It is difficult to decide where to begin any analysis of Piaget's system because there is an inbuilt interdependence of concepts which makes virtually any aspect a justifiable starting-point. We have decided to start with equilibrium, and what might be called its structural expression, reversibility, and to follow this with a discussion of the component aspects of the model. We have chosen this starting-point since Piaget sees equilibrium as the target of the process he calls equilibration. This term encapsulates all the interactional relationships between cognising subject and cognised milieu, or total environment, in which the subject exists and grows. Also, as the target of the cognising process, equilibrium is the principal objective determining the system as a whole. The best order for a critical exposition of Piaget's system is, of course, largely a matter of opinion. A case could be made, especially in respect of the definitive The Development of Thought, for doing it almost any way round. We, however, propose to 'move outwards', as it were, from the generalised notion of stability expressed in the most mature stage of the individual's develop-

An image of an active organism which both selects and incorporates stimuli in a manner determined by its structure, while at the same time adapting its structure to the stimuli, emerged from these early studies as a ready-made model for cognitive development. In Piaget's view cognitive development must have its roots firmly planted in biological growth, and basic principles valid for the former are to be found only among those which are true of the latter. (Flavell, 1963, p. 36)


For Piaget, the one-time biologist, intelligence can be meaningfully considered only as an extension of certain fundamental biological characteristics, fundamental in the sense that they obtain wherever life obtains. (It is indicative of Piaget's biological orientation toward matters intellectual that he sometimes refers to cognitive development as 'mental embryology', e.g., 1947, p. 143.) Intellectual functioning is a special form of biological activity and, as such, possesses important attributes in common with the parent activities from which it derives. (pp.41-2)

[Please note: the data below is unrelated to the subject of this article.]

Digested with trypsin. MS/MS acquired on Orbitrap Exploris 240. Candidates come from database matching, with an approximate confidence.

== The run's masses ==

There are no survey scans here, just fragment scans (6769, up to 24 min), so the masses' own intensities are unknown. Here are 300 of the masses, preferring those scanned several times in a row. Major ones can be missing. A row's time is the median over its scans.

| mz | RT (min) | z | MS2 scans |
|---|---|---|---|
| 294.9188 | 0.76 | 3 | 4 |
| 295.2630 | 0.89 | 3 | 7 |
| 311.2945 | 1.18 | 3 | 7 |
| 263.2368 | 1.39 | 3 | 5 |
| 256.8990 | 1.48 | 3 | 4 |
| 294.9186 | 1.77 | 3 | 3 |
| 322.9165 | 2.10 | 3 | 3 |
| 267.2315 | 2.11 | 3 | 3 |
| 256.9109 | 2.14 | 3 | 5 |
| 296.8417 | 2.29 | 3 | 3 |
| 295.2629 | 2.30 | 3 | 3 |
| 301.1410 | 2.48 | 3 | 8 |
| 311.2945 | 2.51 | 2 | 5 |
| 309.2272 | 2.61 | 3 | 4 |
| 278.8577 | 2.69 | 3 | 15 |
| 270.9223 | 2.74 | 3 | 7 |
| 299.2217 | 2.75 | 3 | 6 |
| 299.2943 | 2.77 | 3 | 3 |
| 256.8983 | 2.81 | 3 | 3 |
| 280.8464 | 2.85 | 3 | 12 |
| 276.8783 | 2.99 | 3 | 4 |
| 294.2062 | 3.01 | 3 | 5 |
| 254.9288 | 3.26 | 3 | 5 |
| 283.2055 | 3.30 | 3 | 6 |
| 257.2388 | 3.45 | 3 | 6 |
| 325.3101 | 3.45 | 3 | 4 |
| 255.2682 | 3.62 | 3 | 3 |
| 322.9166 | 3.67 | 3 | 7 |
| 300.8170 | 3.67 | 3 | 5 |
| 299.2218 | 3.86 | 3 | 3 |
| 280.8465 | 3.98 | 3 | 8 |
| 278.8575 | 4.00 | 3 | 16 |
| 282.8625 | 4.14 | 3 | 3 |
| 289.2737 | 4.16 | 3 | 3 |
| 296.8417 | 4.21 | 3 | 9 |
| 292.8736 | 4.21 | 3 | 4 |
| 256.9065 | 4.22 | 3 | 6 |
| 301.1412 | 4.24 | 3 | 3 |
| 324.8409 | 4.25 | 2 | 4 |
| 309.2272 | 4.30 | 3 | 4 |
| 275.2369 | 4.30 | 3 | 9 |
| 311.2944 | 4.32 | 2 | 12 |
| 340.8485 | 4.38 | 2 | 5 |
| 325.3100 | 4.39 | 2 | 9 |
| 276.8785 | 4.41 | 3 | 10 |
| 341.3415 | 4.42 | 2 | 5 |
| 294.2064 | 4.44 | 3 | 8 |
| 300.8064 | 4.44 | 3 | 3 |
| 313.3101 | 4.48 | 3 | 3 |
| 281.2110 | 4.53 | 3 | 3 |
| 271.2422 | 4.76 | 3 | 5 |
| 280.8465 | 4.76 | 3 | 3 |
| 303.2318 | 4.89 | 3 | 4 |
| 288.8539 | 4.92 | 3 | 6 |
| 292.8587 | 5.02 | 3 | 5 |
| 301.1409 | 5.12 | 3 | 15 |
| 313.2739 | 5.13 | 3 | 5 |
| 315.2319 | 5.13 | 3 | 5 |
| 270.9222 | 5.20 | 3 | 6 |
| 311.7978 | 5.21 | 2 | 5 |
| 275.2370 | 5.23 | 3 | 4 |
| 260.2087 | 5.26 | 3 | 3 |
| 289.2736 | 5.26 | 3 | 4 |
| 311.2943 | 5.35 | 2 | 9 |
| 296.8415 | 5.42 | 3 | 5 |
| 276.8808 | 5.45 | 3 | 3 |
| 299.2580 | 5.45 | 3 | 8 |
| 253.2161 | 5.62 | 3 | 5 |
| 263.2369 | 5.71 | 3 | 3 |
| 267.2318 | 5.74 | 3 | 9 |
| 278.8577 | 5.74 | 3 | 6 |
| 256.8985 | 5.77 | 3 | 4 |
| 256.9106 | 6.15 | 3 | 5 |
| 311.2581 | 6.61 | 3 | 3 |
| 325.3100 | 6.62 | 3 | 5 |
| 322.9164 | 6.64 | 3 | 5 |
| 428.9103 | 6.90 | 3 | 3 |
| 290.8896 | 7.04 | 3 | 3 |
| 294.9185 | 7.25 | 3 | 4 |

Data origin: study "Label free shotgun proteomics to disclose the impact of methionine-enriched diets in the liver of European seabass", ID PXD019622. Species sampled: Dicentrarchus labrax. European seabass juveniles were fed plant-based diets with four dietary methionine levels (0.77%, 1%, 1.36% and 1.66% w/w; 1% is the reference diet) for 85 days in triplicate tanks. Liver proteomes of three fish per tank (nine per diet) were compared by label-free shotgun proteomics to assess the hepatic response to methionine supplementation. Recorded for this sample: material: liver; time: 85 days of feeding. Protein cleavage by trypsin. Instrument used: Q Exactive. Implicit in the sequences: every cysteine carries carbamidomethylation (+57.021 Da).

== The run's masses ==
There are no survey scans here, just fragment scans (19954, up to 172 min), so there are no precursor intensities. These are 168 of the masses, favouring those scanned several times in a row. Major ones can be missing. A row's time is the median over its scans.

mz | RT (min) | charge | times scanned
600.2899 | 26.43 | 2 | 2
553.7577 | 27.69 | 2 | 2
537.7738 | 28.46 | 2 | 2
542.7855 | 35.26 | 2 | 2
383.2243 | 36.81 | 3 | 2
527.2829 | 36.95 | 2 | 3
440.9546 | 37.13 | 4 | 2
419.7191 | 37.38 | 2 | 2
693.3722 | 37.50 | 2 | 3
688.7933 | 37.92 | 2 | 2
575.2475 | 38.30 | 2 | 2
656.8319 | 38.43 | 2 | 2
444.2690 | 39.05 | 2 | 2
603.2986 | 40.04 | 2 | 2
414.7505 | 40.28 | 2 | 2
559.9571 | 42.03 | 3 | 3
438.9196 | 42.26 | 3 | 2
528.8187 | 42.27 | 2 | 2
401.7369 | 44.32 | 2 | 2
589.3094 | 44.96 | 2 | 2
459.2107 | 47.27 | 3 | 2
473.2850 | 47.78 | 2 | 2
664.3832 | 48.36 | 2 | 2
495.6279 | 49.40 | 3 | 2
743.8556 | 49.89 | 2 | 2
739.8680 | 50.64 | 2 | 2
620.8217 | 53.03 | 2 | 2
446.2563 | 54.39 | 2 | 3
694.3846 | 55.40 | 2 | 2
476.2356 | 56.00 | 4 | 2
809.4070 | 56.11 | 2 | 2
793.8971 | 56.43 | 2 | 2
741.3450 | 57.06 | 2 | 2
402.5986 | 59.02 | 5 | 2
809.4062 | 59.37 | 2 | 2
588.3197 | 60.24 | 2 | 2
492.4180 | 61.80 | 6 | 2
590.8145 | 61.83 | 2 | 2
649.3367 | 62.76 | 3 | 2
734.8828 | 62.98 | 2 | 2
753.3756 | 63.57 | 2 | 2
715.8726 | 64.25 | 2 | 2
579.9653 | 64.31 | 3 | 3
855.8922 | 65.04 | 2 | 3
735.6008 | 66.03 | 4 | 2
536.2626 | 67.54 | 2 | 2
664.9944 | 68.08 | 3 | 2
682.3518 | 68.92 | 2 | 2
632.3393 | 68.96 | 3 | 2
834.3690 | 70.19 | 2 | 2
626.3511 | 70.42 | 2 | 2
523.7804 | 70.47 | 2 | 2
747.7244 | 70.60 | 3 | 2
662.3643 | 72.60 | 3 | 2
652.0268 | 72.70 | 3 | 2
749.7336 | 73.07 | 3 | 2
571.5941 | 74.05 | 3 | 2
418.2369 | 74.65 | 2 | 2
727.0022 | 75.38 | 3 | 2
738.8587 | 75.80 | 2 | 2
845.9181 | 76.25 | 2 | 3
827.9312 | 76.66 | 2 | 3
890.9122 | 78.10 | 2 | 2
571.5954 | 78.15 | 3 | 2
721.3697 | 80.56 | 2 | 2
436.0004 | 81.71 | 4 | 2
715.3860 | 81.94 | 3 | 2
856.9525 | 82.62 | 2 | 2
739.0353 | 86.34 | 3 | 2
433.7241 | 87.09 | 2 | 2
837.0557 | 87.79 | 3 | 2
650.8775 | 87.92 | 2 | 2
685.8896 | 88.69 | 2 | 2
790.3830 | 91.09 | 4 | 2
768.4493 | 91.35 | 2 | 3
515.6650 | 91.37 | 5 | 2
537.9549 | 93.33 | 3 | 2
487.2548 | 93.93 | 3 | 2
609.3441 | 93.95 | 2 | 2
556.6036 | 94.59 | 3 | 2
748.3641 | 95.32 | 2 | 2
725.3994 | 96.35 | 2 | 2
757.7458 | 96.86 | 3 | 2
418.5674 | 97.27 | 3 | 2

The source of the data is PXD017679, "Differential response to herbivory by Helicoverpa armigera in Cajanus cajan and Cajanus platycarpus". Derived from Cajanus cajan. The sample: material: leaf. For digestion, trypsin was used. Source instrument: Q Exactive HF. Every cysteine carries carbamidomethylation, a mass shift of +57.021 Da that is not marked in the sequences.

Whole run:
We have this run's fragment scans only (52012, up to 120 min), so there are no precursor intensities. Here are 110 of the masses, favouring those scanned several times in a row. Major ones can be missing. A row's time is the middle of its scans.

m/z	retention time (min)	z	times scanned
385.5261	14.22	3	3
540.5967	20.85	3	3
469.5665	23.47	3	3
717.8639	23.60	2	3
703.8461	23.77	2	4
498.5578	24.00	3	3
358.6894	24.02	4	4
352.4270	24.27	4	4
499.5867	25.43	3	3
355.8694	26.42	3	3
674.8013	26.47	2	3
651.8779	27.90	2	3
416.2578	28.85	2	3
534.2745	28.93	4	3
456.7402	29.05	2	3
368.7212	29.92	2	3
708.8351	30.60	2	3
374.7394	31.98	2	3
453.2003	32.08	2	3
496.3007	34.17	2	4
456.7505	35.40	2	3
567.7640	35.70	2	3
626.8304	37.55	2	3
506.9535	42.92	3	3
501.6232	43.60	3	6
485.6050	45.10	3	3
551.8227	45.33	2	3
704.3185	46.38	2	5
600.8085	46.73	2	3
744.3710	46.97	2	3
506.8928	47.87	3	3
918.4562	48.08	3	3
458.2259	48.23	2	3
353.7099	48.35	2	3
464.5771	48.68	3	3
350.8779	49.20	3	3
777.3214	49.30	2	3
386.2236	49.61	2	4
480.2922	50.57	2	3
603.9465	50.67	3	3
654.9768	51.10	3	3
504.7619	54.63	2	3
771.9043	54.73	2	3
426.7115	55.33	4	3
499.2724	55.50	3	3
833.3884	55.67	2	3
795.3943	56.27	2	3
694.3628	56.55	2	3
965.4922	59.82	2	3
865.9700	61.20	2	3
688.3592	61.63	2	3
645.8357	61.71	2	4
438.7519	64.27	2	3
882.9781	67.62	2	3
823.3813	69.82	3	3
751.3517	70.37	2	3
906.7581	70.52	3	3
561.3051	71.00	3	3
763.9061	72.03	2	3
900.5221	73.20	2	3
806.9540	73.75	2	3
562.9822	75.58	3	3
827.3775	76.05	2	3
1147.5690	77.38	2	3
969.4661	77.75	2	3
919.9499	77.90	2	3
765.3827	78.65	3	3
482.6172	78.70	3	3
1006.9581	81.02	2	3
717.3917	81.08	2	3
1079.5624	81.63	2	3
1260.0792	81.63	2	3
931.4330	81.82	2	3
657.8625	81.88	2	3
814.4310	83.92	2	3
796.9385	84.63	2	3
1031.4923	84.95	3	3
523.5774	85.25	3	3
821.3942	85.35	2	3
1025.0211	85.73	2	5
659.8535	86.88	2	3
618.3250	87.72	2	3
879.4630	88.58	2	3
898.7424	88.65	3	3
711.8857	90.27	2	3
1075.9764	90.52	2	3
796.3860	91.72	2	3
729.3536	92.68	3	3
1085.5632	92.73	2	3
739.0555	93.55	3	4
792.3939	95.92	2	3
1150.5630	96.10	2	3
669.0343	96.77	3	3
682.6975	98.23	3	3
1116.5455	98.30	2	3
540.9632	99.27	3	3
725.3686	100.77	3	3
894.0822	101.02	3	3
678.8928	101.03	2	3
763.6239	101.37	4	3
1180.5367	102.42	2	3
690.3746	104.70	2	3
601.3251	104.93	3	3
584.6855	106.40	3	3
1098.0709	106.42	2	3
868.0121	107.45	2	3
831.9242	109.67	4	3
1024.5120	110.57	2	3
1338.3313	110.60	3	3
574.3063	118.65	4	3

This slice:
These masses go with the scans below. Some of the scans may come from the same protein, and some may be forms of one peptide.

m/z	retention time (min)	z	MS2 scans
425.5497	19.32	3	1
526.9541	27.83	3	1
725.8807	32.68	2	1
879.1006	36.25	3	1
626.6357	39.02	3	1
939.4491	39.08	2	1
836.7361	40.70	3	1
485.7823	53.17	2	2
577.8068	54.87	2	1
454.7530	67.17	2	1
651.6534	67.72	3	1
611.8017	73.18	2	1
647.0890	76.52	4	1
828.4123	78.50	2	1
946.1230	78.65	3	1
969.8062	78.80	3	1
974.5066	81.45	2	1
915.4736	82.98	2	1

In deriving intelligence from what Flavell calls a 'biological substrate', Piaget shows no particular originality. Ever since the publication of the Origin of Species, Mendelian genetics, and still more with modern advances in molecular biology and neurophysiology, there has been a very strong tendency in biological science to make mentality dependent on the physically organic, and sometimes wholly indentified with it. Within such a

It is not that such problems are absent from the biologically oriented schools of psychology. But they tend to be buried beneath technicalities and/or jargon in the manner referred to in Chapter 1. Piaget is distinguishable precisely because he rejects such an identification. Dealing with thought-processes and knowledge, which he claims are both rooted in, and 'isomorphic' to, biology, he has to reconcile temporal, or evolutionary, change with an interpretation of the stability of things which is wholly tied to non-temporal, logically closed structures. While there is clearly a new dimension of difficulty in Genetic Epistemology over and above the problems of the dynamics of growth in biology itself, there are also difficulties in this latter area which prompt the question, does biology really offer the secure base for the understanding of mental growth that Piaget's system implies?